Eligibility

Ages Eligible for Study:   18 Years to 69 Years
Genders Eligible for Study:   Both
Accepts Healthy Volunteers:   No
Criteria

Patient Inclusion Criteria:

  • Performance status must be CALGB PS 0, 1, or 2 (or Karnofsky 40-100%)
  • Patients must have a 6/6 HLA-matched related donor who is evaluated and deemed able to provide PBSCs and/or marrow by the transplant team.
  • Patients must meet the following laboratory parameters (unless due to disease status as determined by the treating physician):

    • Hepatitis A, B and C status will be tested prior to therapy, but results will not exclude patients from participation (if positive, patients will be told they are at higher risk of adverse effects from allogeneic transplantation).
    • Bilirubin less than 6 times the upper limit of normal
    • Liver transaminases (AST, ALT) and alkaline phosphatase less than 10 times the upper limit of normal (unless due to active myositis)
    • Patients with a creatinine greater than 2.5 times the upper limit of normal are eligible, but will be told that they are at greater risk for kidney damage that could possibly result in temporary or even permanent dialysis.
  • Patients of childbearing potential must agree to use some form of adequate birth control during the periods they receive chemotherapy and any post-chemotherapy medications related to the transplant. Females of child bearing potential must have a negative serum B-HCG within 1 week of starting therapy.
  • Patients between the ages of 18 and 69, inclusive are eligible for this trial.
  • Patients must also have a resting MUGA (preferred) or ECHO and PFTs with DLCO performed before transplant and found to be acceptable according to the treating institution's guidelines. Recommended minimum standards include an EF greater than 35% and corrected DLCO greater than 35% for this less toxic regimen. If lower than this, single patient exemption may be sought.
  • Patients must have both a disease-specialist (rheumatologist/immunologist, or neurologist) physician and a bone marrow transplant physician evaluation at the treating center before a patient is considered eligible. Both specialists must agree that the patient is a candidate for transplantation and patients with SLE must have failed standard therapies.

Exclusion Criteria:

  • Pregnant or lactating women
  • Active uncontrolled infection
  • Patients who are serologically true-positive for HIV
  • Patients with other major medical or psychiatric illnesses, which the treating physician feels, could seriously compromise tolerance to this protocol
  • Uncontrolled hypertension (BP > 100 diastolic despite treatment with maximum doses of at least 3 simultaneous or concurrent antihypertensives over a 2-month period)
  • Uncontrolled malignant arrythmias or clinical evidence of congestive heart failure (New York Class IV)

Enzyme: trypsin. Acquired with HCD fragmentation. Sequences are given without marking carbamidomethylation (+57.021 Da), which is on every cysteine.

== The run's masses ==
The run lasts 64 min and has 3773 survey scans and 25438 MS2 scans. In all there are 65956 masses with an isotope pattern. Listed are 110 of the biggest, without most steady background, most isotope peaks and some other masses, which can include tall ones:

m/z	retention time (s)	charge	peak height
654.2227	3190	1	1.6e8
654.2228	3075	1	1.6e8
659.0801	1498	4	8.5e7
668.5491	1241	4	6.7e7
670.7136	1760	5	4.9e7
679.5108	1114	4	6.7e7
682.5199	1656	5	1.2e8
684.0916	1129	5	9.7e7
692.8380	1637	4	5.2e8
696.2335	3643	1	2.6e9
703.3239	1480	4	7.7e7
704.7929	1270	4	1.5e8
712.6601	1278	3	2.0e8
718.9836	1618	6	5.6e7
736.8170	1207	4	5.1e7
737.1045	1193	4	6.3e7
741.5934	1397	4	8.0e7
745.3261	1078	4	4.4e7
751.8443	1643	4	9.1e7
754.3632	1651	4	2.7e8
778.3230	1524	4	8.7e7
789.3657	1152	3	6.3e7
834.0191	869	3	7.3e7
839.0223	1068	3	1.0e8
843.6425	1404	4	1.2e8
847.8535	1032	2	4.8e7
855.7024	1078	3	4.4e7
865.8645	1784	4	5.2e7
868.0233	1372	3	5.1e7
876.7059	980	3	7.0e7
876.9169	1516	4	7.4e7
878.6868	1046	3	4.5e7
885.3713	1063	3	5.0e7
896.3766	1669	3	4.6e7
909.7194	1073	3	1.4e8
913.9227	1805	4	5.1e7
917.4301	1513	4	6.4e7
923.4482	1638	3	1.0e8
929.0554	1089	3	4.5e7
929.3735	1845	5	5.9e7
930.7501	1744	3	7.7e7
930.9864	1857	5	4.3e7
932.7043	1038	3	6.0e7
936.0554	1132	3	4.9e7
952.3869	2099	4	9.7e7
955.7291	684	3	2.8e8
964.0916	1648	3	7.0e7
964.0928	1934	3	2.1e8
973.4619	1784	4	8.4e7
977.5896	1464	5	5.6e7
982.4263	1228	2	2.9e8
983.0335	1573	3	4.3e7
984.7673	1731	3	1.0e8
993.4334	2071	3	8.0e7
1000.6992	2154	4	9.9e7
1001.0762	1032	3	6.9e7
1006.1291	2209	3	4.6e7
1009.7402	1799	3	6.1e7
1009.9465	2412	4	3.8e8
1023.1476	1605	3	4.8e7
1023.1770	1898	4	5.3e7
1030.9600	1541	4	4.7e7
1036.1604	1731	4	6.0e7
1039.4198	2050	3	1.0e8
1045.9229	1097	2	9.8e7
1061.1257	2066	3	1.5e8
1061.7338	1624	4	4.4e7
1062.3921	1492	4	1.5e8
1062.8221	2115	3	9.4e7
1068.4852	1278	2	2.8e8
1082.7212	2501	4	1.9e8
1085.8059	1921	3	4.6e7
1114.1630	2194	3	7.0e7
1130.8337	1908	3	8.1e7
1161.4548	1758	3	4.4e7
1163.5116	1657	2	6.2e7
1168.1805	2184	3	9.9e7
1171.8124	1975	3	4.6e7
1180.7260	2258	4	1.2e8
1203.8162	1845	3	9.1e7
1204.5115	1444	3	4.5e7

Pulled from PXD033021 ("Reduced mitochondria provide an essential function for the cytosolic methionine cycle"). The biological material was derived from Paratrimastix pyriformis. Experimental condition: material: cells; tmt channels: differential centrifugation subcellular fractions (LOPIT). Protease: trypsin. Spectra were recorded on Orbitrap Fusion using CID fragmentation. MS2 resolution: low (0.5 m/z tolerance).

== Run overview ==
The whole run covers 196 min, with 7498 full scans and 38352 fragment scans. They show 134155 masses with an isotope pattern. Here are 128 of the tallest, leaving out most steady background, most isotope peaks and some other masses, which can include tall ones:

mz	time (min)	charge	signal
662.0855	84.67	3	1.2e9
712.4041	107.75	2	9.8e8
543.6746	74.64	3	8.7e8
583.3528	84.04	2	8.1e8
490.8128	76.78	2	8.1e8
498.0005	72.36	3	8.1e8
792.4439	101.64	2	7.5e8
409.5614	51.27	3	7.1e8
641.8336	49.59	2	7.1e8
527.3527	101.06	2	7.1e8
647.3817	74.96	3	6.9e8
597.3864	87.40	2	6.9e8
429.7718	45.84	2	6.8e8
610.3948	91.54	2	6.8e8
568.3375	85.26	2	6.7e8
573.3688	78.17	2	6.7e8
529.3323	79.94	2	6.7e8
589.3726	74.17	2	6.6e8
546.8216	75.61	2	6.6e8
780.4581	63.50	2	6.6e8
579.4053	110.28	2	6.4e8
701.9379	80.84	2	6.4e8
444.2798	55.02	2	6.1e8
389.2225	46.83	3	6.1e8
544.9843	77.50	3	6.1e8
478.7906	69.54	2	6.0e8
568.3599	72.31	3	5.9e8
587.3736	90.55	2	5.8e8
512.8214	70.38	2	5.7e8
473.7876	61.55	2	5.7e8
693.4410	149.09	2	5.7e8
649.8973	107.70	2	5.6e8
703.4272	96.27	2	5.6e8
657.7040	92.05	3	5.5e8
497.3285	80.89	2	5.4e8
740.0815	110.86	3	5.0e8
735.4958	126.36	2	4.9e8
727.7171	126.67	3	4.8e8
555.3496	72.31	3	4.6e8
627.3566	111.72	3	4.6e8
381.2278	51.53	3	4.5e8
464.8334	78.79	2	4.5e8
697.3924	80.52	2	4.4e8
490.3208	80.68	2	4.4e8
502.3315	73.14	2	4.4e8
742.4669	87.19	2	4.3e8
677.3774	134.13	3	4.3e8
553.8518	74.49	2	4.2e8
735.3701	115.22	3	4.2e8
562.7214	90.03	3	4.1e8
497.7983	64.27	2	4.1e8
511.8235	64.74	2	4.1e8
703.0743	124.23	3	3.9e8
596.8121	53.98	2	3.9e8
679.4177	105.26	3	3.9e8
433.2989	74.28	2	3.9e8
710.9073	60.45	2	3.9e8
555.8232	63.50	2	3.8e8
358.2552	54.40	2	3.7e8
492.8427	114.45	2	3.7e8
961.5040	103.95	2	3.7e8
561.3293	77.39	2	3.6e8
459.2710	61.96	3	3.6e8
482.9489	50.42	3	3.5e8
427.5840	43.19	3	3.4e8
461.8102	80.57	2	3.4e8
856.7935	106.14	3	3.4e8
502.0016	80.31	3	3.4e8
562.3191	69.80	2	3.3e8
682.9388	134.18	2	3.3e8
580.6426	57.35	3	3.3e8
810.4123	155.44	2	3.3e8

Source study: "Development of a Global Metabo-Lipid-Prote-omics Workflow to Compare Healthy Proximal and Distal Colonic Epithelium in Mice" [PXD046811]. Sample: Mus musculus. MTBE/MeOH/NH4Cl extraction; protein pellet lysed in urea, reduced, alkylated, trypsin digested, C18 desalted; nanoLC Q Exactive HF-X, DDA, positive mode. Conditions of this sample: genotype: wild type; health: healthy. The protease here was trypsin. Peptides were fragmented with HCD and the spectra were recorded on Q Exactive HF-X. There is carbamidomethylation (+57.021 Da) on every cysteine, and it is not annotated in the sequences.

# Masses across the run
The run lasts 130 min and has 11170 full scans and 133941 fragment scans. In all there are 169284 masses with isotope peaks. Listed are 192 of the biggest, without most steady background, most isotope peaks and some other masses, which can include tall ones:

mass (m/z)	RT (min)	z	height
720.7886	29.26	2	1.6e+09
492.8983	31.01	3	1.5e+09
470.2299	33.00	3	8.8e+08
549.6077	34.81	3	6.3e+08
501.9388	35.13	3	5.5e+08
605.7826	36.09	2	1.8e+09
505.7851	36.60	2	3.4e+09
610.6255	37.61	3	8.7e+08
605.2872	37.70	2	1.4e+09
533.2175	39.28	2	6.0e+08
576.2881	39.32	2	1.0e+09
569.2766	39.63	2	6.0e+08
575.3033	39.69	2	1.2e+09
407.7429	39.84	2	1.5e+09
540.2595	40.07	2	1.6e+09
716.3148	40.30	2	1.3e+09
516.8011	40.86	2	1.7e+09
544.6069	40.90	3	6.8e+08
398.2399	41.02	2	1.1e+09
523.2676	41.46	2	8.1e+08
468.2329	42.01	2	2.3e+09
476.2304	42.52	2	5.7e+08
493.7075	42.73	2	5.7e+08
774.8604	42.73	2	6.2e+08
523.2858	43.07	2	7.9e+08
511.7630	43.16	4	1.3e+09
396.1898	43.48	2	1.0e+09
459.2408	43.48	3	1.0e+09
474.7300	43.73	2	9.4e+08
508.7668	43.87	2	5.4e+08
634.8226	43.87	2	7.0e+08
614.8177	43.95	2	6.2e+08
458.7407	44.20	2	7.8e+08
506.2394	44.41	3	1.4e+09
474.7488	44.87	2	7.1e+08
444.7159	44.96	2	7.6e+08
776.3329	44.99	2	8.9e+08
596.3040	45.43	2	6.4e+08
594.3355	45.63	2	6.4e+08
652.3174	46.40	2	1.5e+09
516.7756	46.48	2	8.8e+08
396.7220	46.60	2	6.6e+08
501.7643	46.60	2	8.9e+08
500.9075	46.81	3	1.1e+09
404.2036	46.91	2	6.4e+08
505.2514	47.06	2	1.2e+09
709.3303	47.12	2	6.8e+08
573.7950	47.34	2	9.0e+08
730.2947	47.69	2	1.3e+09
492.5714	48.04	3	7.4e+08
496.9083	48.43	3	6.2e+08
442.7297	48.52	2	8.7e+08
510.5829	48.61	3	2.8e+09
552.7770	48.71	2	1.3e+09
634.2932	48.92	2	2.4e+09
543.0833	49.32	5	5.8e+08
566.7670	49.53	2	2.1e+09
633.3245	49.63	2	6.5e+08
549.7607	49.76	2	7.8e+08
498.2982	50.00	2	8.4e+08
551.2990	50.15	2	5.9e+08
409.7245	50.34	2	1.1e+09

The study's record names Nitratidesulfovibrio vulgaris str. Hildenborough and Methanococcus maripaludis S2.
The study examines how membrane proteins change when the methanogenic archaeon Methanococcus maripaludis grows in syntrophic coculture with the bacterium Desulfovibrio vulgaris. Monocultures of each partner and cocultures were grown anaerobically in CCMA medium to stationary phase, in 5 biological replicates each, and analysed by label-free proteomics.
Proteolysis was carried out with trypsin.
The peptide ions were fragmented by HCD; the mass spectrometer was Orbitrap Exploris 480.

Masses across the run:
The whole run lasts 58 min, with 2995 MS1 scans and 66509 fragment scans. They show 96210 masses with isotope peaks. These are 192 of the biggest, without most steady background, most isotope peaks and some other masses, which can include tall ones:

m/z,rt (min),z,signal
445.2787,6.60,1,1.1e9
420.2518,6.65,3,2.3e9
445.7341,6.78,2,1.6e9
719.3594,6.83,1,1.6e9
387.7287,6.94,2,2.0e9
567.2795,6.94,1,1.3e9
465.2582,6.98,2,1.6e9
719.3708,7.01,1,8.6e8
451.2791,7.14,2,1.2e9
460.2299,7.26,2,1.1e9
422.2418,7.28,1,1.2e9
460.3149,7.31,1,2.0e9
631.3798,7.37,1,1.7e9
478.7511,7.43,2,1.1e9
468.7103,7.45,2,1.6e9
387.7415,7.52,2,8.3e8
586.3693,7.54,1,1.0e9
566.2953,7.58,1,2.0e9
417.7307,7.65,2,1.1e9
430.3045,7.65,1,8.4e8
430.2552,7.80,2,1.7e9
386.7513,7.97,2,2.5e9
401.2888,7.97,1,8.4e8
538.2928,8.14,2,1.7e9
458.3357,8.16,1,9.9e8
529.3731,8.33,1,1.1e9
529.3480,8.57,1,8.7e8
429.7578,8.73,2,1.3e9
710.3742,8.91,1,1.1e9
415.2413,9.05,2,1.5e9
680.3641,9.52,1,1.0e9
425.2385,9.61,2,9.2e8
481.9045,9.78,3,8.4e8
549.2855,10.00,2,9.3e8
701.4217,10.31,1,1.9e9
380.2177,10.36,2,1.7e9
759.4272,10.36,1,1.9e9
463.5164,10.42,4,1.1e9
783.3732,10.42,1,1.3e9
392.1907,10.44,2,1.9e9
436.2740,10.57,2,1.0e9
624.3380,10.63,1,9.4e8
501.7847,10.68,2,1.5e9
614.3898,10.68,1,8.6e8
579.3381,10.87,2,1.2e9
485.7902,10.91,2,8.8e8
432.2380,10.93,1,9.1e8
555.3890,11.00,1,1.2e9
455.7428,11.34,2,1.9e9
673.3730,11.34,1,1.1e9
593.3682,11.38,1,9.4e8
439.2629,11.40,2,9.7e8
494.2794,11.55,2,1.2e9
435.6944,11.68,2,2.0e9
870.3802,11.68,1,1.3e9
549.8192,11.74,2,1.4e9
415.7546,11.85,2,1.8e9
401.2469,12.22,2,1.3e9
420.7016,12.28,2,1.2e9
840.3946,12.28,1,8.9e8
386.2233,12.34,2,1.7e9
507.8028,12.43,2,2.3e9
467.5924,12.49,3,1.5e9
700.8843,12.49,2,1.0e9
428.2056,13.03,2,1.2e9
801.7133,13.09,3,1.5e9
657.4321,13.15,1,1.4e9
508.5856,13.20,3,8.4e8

6/6 HLA-Matched Related PBSC Donor Inclusion/Exclusion Criteria:

  • Adult donors must be capable of providing informed consent; Potential donors under the age of 18 must have a 'single patient exemption' approved by the IRB and the donor and a guardian must provide assent.
  • Donor must be 6/6 HLA matched, and related to the patient.
  • Donor must not have any medical condition which would make apheresis and G-CSF administration more than a minimal risk, and should have the following:

    1. Adequate cardiac function by history and physical examination. Those with a history of cardiac problems should undergo a stress evaluation or be evaluated by a cardiologist and deemed eligible to donate.
    2. bilirubin and hepatic transaminases < or equal to 2.5 x ULN,
    3. adequate hematologic parameters including a hematocrit > 35% for males and 33% for females, white blood cell count of > or equal to 3,000, and platelets > or equal to 80,000.
    4. Donors with a known allergy to E. coli-derived products are ineligible for mobilization with G-CSF.
  • Females of childbearing potential should have a negative serum beta-HCG test within 1 week of beginning G-CSF.
  Contacts and Locations
Choosing to participate in a study is an important personal decision. Talk with your doctor and family members or friends about deciding to join a study. To learn more about this study, you or your doctor may contact the study research staff using the Contacts provided below. For general information, see Learn About Clinical Studies.

Please refer to this study by its ClinicalTrials.gov identifier: NCT00849745

Contacts
Contact: Keith Sullivan, MD (919) 681-9508 sulli025@mc.duke.edu

Locations
United States, North Carolina
Duke University Health System Recruiting
Durham, North Carolina, United States, 27705
Contact: Keith Sullivan, MD    919-681-9508    sulli025@mc.duke.edu   
Contact: Nelson Chao, MD    919-668-1011    chao0002@mc.duke.edu   
Principal Investigator: Keith Sullivan, MD         
Sponsors and Collaborators
Duke University
Investigators
Principal Investigator: Keith Sullivan, MD Duke University
  More Information

No publications provided

Responsible Party: Duke University
ClinicalTrials.gov Identifier: NCT00849745     History of Changes
Other Study ID Numbers: Pro00010324
Study First Received: February 22, 2009
Last Updated: June 3, 2014
Health Authority: United States: Institutional Review Board

Keywords provided by Duke University:
severe autoimmune diseases
allogeneic stem cell transplant

Additional relevant MeSH terms:
Autoimmune Diseases
Lupus Erythematosus, Systemic
Scleroderma, Diffuse
Scleroderma, Systemic
Connective Tissue Diseases
Immune System Diseases
Skin Diseases
Cyclophosphamide
Alkylating Agents
Antineoplastic Agents
Antineoplastic Agents, Alkylating
Antirheumatic Agents
Immunologic Factors
Immunosuppressive Agents
Molecular Mechanisms of Pharmacological Action
Myeloablative Agonists
Pharmacologic Actions
Physiological Effects of Drugs
Therapeutic Uses

ClinicalTrials.gov processed this record on November 20, 2014